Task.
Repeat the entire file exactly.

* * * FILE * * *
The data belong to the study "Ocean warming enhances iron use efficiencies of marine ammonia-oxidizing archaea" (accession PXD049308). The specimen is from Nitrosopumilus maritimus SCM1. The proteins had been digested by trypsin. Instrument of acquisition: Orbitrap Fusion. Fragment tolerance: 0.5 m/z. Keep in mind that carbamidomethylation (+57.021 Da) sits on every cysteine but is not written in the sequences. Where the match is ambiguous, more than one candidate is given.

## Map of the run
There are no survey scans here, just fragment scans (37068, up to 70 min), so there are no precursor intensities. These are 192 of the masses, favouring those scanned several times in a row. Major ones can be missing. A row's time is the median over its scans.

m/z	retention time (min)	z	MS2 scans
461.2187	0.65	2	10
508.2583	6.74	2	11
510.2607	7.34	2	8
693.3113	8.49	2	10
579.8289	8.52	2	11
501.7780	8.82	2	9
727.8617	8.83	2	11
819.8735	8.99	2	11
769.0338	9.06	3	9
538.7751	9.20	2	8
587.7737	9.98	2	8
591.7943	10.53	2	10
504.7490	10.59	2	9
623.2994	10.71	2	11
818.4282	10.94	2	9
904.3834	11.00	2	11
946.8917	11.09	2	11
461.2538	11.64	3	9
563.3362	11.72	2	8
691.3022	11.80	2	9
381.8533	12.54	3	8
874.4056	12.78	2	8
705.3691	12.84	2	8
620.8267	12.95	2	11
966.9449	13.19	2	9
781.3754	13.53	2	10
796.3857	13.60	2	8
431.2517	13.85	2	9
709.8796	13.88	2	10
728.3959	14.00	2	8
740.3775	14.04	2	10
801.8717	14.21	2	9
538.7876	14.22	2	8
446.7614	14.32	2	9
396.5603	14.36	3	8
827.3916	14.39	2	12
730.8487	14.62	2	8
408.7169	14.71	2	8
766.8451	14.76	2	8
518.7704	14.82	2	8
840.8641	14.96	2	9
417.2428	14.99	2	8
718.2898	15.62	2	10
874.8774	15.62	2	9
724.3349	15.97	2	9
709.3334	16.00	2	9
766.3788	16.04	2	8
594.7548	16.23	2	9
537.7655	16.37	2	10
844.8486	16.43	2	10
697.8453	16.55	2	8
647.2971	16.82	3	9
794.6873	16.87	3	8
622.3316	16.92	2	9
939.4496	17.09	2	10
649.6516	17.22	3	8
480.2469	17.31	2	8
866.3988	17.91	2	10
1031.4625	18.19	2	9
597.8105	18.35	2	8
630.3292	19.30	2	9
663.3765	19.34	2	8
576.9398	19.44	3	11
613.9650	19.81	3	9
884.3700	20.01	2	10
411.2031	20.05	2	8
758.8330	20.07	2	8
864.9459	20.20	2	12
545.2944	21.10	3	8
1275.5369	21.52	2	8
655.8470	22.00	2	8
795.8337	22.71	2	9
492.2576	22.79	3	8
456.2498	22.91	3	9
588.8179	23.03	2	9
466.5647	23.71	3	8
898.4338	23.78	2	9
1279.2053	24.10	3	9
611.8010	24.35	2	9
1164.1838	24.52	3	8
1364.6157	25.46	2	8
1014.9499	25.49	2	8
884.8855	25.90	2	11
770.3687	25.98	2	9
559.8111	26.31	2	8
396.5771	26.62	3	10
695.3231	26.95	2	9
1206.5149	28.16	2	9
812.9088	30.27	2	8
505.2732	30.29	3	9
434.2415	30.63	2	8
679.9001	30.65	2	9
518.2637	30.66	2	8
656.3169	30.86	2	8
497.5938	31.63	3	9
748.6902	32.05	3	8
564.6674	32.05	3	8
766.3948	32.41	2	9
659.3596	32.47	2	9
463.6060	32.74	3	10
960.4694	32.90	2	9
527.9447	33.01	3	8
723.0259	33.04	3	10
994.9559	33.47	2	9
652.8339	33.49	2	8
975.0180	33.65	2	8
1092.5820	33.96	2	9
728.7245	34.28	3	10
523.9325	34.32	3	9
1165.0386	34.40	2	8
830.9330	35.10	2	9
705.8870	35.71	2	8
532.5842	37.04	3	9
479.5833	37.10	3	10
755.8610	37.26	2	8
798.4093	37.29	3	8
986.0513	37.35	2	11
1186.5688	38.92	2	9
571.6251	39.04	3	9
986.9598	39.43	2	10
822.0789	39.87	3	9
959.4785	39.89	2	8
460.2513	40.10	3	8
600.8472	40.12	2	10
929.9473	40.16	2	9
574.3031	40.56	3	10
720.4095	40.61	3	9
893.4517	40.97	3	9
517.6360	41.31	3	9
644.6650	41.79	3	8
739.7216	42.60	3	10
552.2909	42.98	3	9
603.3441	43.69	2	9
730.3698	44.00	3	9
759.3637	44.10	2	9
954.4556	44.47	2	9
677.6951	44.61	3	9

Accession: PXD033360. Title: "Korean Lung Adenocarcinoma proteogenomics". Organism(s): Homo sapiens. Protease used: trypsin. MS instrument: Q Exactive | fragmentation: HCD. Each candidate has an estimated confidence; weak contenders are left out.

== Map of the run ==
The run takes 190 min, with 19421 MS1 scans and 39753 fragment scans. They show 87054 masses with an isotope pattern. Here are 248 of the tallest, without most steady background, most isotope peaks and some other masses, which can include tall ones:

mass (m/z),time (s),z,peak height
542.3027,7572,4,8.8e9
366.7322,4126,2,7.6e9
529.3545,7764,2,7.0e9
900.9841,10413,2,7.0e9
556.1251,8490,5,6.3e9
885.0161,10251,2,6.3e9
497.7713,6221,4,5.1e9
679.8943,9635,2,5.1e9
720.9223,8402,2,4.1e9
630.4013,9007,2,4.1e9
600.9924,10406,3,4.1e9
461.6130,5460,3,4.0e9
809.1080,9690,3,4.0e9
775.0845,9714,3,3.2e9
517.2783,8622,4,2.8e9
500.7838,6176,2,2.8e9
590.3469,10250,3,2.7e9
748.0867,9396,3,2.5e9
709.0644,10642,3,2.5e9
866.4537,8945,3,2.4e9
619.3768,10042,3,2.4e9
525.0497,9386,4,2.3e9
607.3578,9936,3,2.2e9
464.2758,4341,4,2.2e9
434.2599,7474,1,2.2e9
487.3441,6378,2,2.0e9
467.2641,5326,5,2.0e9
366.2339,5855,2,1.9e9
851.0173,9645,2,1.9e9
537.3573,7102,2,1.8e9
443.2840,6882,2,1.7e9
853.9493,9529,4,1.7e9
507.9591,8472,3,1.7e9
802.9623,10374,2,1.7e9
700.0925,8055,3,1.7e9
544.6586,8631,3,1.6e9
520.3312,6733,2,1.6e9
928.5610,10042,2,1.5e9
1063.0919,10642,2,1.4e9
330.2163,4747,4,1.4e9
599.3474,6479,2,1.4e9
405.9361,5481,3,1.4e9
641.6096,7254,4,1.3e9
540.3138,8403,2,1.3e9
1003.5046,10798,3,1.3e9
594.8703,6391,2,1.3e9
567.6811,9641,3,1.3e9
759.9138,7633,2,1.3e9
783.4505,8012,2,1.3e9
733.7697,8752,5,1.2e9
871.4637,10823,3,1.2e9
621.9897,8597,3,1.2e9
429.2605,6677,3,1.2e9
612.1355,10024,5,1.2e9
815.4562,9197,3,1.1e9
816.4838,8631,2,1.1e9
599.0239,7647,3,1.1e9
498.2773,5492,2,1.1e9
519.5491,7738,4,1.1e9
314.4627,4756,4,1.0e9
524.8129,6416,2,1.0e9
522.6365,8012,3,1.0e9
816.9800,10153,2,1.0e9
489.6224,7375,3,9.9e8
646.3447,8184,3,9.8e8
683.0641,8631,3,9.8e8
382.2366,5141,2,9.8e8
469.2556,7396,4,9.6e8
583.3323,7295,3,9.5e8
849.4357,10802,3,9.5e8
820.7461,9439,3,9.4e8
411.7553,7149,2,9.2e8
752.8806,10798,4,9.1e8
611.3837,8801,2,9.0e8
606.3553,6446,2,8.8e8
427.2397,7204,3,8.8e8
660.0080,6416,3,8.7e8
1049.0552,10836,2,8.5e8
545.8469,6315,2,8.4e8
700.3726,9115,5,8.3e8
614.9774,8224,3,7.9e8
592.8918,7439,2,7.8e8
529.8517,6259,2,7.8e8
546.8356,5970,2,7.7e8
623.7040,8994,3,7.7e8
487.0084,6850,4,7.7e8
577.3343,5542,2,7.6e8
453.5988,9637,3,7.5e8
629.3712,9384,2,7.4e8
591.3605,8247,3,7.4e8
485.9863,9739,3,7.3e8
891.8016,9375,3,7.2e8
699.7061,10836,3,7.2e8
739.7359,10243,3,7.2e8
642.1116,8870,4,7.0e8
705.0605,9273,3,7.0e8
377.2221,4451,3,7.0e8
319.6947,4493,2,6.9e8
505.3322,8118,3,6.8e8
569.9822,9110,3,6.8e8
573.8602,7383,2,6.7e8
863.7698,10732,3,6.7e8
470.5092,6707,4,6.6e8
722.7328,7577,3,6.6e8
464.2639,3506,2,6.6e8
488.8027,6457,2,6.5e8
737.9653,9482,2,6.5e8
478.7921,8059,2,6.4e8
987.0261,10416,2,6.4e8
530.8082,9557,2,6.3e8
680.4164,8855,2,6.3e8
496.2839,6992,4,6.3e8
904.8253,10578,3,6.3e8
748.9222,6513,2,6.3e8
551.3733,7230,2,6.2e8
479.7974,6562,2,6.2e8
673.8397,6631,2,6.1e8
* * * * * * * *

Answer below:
The data belong to the study "Ocean warming enhances iron use efficiencies of marine ammonia-oxidizing archaea" (accession PXD049308). The specimen is from Nitrosopumilus maritimus SCM1. The proteins had been digested by trypsin. Instrument of acquisition: Orbitrap Fusion. Fragment tolerance: 0.5 m/z. Keep in mind that carbamidomethylation (+57.021 Da) sits on every cysteine but is not written in the sequences. Where the match is ambiguous, more than one candidate is given.

## Map of the run
There are no survey scans here, just fragment scans (37068, up to 70 min), so there are no precursor intensities. These are 192 of the masses, favouring those scanned several times in a row. Major ones can be missing. A row's time is the median over its scans.

m/z	retention time (min)	z	MS2 scans
461.2187	0.65	2	10
508.2583	6.74	2	11
510.2607	7.34	2	8
693.3113	8.49	2	10
579.8289	8.52	2	11
501.7780	8.82	2	9
727.8617	8.83	2	11
819.8735	8.99	2	11
769.0338	9.06	3	9
538.7751	9.20	2	8
587.7737	9.98	2	8
591.7943	10.53	2	10
504.7490	10.59	2	9
623.2994	10.71	2	11
818.4282	10.94	2	9
904.3834	11.00	2	11
946.8917	11.09	2	11
461.2538	11.64	3	9
563.3362	11.72	2	8
691.3022	11.80	2	9
381.8533	12.54	3	8
874.4056	12.78	2	8
705.3691	12.84	2	8
620.8267	12.95	2	11
966.9449	13.19	2	9
781.3754	13.53	2	10
796.3857	13.60	2	8
431.2517	13.85	2	9
709.8796	13.88	2	10
728.3959	14.00	2	8
740.3775	14.04	2	10
801.8717	14.21	2	9
538.7876	14.22	2	8
446.7614	14.32	2	9
396.5603	14.36	3	8
827.3916	14.39	2	12
730.8487	14.62	2	8
408.7169	14.71	2	8
766.8451	14.76	2	8
518.7704	14.82	2	8
840.8641	14.96	2	9
417.2428	14.99	2	8
718.2898	15.62	2	10
874.8774	15.62	2	9
724.3349	15.97	2	9
709.3334	16.00	2	9
766.3788	16.04	2	8
594.7548	16.23	2	9
537.7655	16.37	2	10
844.8486	16.43	2	10
697.8453	16.55	2	8
647.2971	16.82	3	9
794.6873	16.87	3	8
622.3316	16.92	2	9
939.4496	17.09	2	10
649.6516	17.22	3	8
480.2469	17.31	2	8
866.3988	17.91	2	10
1031.4625	18.19	2	9
597.8105	18.35	2	8
630.3292	19.30	2	9
663.3765	19.34	2	8
576.9398	19.44	3	11
613.9650	19.81	3	9
884.3700	20.01	2	10
411.2031	20.05	2	8
758.8330	20.07	2	8
864.9459	20.20	2	12
545.2944	21.10	3	8
1275.5369	21.52	2	8
655.8470	22.00	2	8
795.8337	22.71	2	9
492.2576	22.79	3	8
456.2498	22.91	3	9
588.8179	23.03	2	9
466.5647	23.71	3	8
898.4338	23.78	2	9
1279.2053	24.10	3	9
611.8010	24.35	2	9
1164.1838	24.52	3	8
1364.6157	25.46	2	8
1014.9499	25.49	2	8
884.8855	25.90	2	11
770.3687	25.98	2	9
559.8111	26.31	2	8
396.5771	26.62	3	10
695.3231	26.95	2	9
1206.5149	28.16	2	9
812.9088	30.27	2	8
505.2732	30.29	3	9
434.2415	30.63	2	8
679.9001	30.65	2	9
518.2637	30.66	2	8
656.3169	30.86	2	8
497.5938	31.63	3	9
748.6902	32.05	3	8
564.6674	32.05	3	8
766.3948	32.41	2	9
659.3596	32.47	2	9
463.6060	32.74	3	10
960.4694	32.90	2	9
527.9447	33.01	3	8
723.0259	33.04	3	10
994.9559	33.47	2	9
652.8339	33.49	2	8
975.0180	33.65	2	8
1092.5820	33.96	2	9
728.7245	34.28	3	10
523.9325	34.32	3	9
1165.0386	34.40	2	8
830.9330	35.10	2	9
705.8870	35.71	2	8
532.5842	37.04	3	9
479.5833	37.10	3	10
755.8610	37.26	2	8
798.4093	37.29	3	8
986.0513	37.35	2	11
1186.5688	38.92	2	9
571.6251	39.04	3	9
986.9598	39.43	2	10
822.0789	39.87	3	9
959.4785	39.89	2	8
460.2513	40.10	3	8
600.8472	40.12	2	10
929.9473	40.16	2	9
574.3031	40.56	3	10
720.4095	40.61	3	9
893.4517	40.97	3	9
517.6360	41.31	3	9
644.6650	41.79	3	8
739.7216	42.60	3	10
552.2909	42.98	3	9
603.3441	43.69	2	9
730.3698	44.00	3	9
759.3637	44.10	2	9
954.4556	44.47	2	9
677.6951	44.61	3	9

Accession: PXD033360. Title: "Korean Lung Adenocarcinoma proteogenomics". Organism(s): Homo sapiens. Protease used: trypsin. MS instrument: Q Exactive | fragmentation: HCD. Each candidate has an estimated confidence; weak contenders are left out.

== Map of the run ==
The run takes 190 min, with 19421 MS1 scans and 39753 fragment scans. They show 87054 masses with an isotope pattern. Here are 248 of the tallest, without most steady background, most isotope peaks and some other masses, which can include tall ones:

mass (m/z),time (s),z,peak height
542.3027,7572,4,8.8e9
366.7322,4126,2,7.6e9
529.3545,7764,2,7.0e9
900.9841,10413,2,7.0e9
556.1251,8490,5,6.3e9
885.0161,10251,2,6.3e9
497.7713,6221,4,5.1e9
679.8943,9635,2,5.1e9
720.9223,8402,2,4.1e9
630.4013,9007,2,4.1e9
600.9924,10406,3,4.1e9
461.6130,5460,3,4.0e9
809.1080,9690,3,4.0e9
775.0845,9714,3,3.2e9
517.2783,8622,4,2.8e9
500.7838,6176,2,2.8e9
590.3469,10250,3,2.7e9
748.0867,9396,3,2.5e9
709.0644,10642,3,2.5e9
866.4537,8945,3,2.4e9
619.3768,10042,3,2.4e9
525.0497,9386,4,2.3e9
607.3578,9936,3,2.2e9
464.2758,4341,4,2.2e9
434.2599,7474,1,2.2e9
487.3441,6378,2,2.0e9
467.2641,5326,5,2.0e9
366.2339,5855,2,1.9e9
851.0173,9645,2,1.9e9
537.3573,7102,2,1.8e9
443.2840,6882,2,1.7e9
853.9493,9529,4,1.7e9
507.9591,8472,3,1.7e9
802.9623,10374,2,1.7e9
700.0925,8055,3,1.7e9
544.6586,8631,3,1.6e9
520.3312,6733,2,1.6e9
928.5610,10042,2,1.5e9
1063.0919,10642,2,1.4e9
330.2163,4747,4,1.4e9
599.3474,6479,2,1.4e9
405.9361,5481,3,1.4e9
641.6096,7254,4,1.3e9
540.3138,8403,2,1.3e9
1003.5046,10798,3,1.3e9
594.8703,6391,2,1.3e9
567.6811,9641,3,1.3e9
759.9138,7633,2,1.3e9
783.4505,8012,2,1.3e9
733.7697,8752,5,1.2e9
871.4637,10823,3,1.2e9
621.9897,8597,3,1.2e9
429.2605,6677,3,1.2e9
612.1355,10024,5,1.2e9
815.4562,9197,3,1.1e9
816.4838,8631,2,1.1e9
599.0239,7647,3,1.1e9
498.2773,5492,2,1.1e9
519.5491,7738,4,1.1e9
314.4627,4756,4,1.0e9
524.8129,6416,2,1.0e9
522.6365,8012,3,1.0e9
816.9800,10153,2,1.0e9
489.6224,7375,3,9.9e8
646.3447,8184,3,9.8e8
683.0641,8631,3,9.8e8
382.2366,5141,2,9.8e8
469.2556,7396,4,9.6e8
583.3323,7295,3,9.5e8
849.4357,10802,3,9.5e8
820.7461,9439,3,9.4e8
411.7553,7149,2,9.2e8
752.8806,10798,4,9.1e8
611.3837,8801,2,9.0e8
606.3553,6446,2,8.8e8
427.2397,7204,3,8.8e8
660.0080,6416,3,8.7e8
1049.0552,10836,2,8.5e8
545.8469,6315,2,8.4e8
700.3726,9115,5,8.3e8
614.9774,8224,3,7.9e8
592.8918,7439,2,7.8e8
529.8517,6259,2,7.8e8
546.8356,5970,2,7.7e8
623.7040,8994,3,7.7e8
487.0084,6850,4,7.7e8
577.3343,5542,2,7.6e8
453.5988,9637,3,7.5e8
629.3712,9384,2,7.4e8
591.3605,8247,3,7.4e8
485.9863,9739,3,7.3e8
891.8016,9375,3,7.2e8
699.7061,10836,3,7.2e8
739.7359,10243,3,7.2e8
642.1116,8870,4,7.0e8
705.0605,9273,3,7.0e8
377.2221,4451,3,7.0e8
319.6947,4493,2,6.9e8
505.3322,8118,3,6.8e8
569.9822,9110,3,6.8e8
573.8602,7383,2,6.7e8
863.7698,10732,3,6.7e8
470.5092,6707,4,6.6e8
722.7328,7577,3,6.6e8
464.2639,3506,2,6.6e8
488.8027,6457,2,6.5e8
737.9653,9482,2,6.5e8
478.7921,8059,2,6.4e8
987.0261,10416,2,6.4e8
530.8082,9557,2,6.3e8
680.4164,8855,2,6.3e8
496.2839,6992,4,6.3e8
904.8253,10578,3,6.3e8
748.9222,6513,2,6.3e8
551.3733,7230,2,6.2e8
479.7974,6562,2,6.2e8
673.8397,6631,2,6.1e8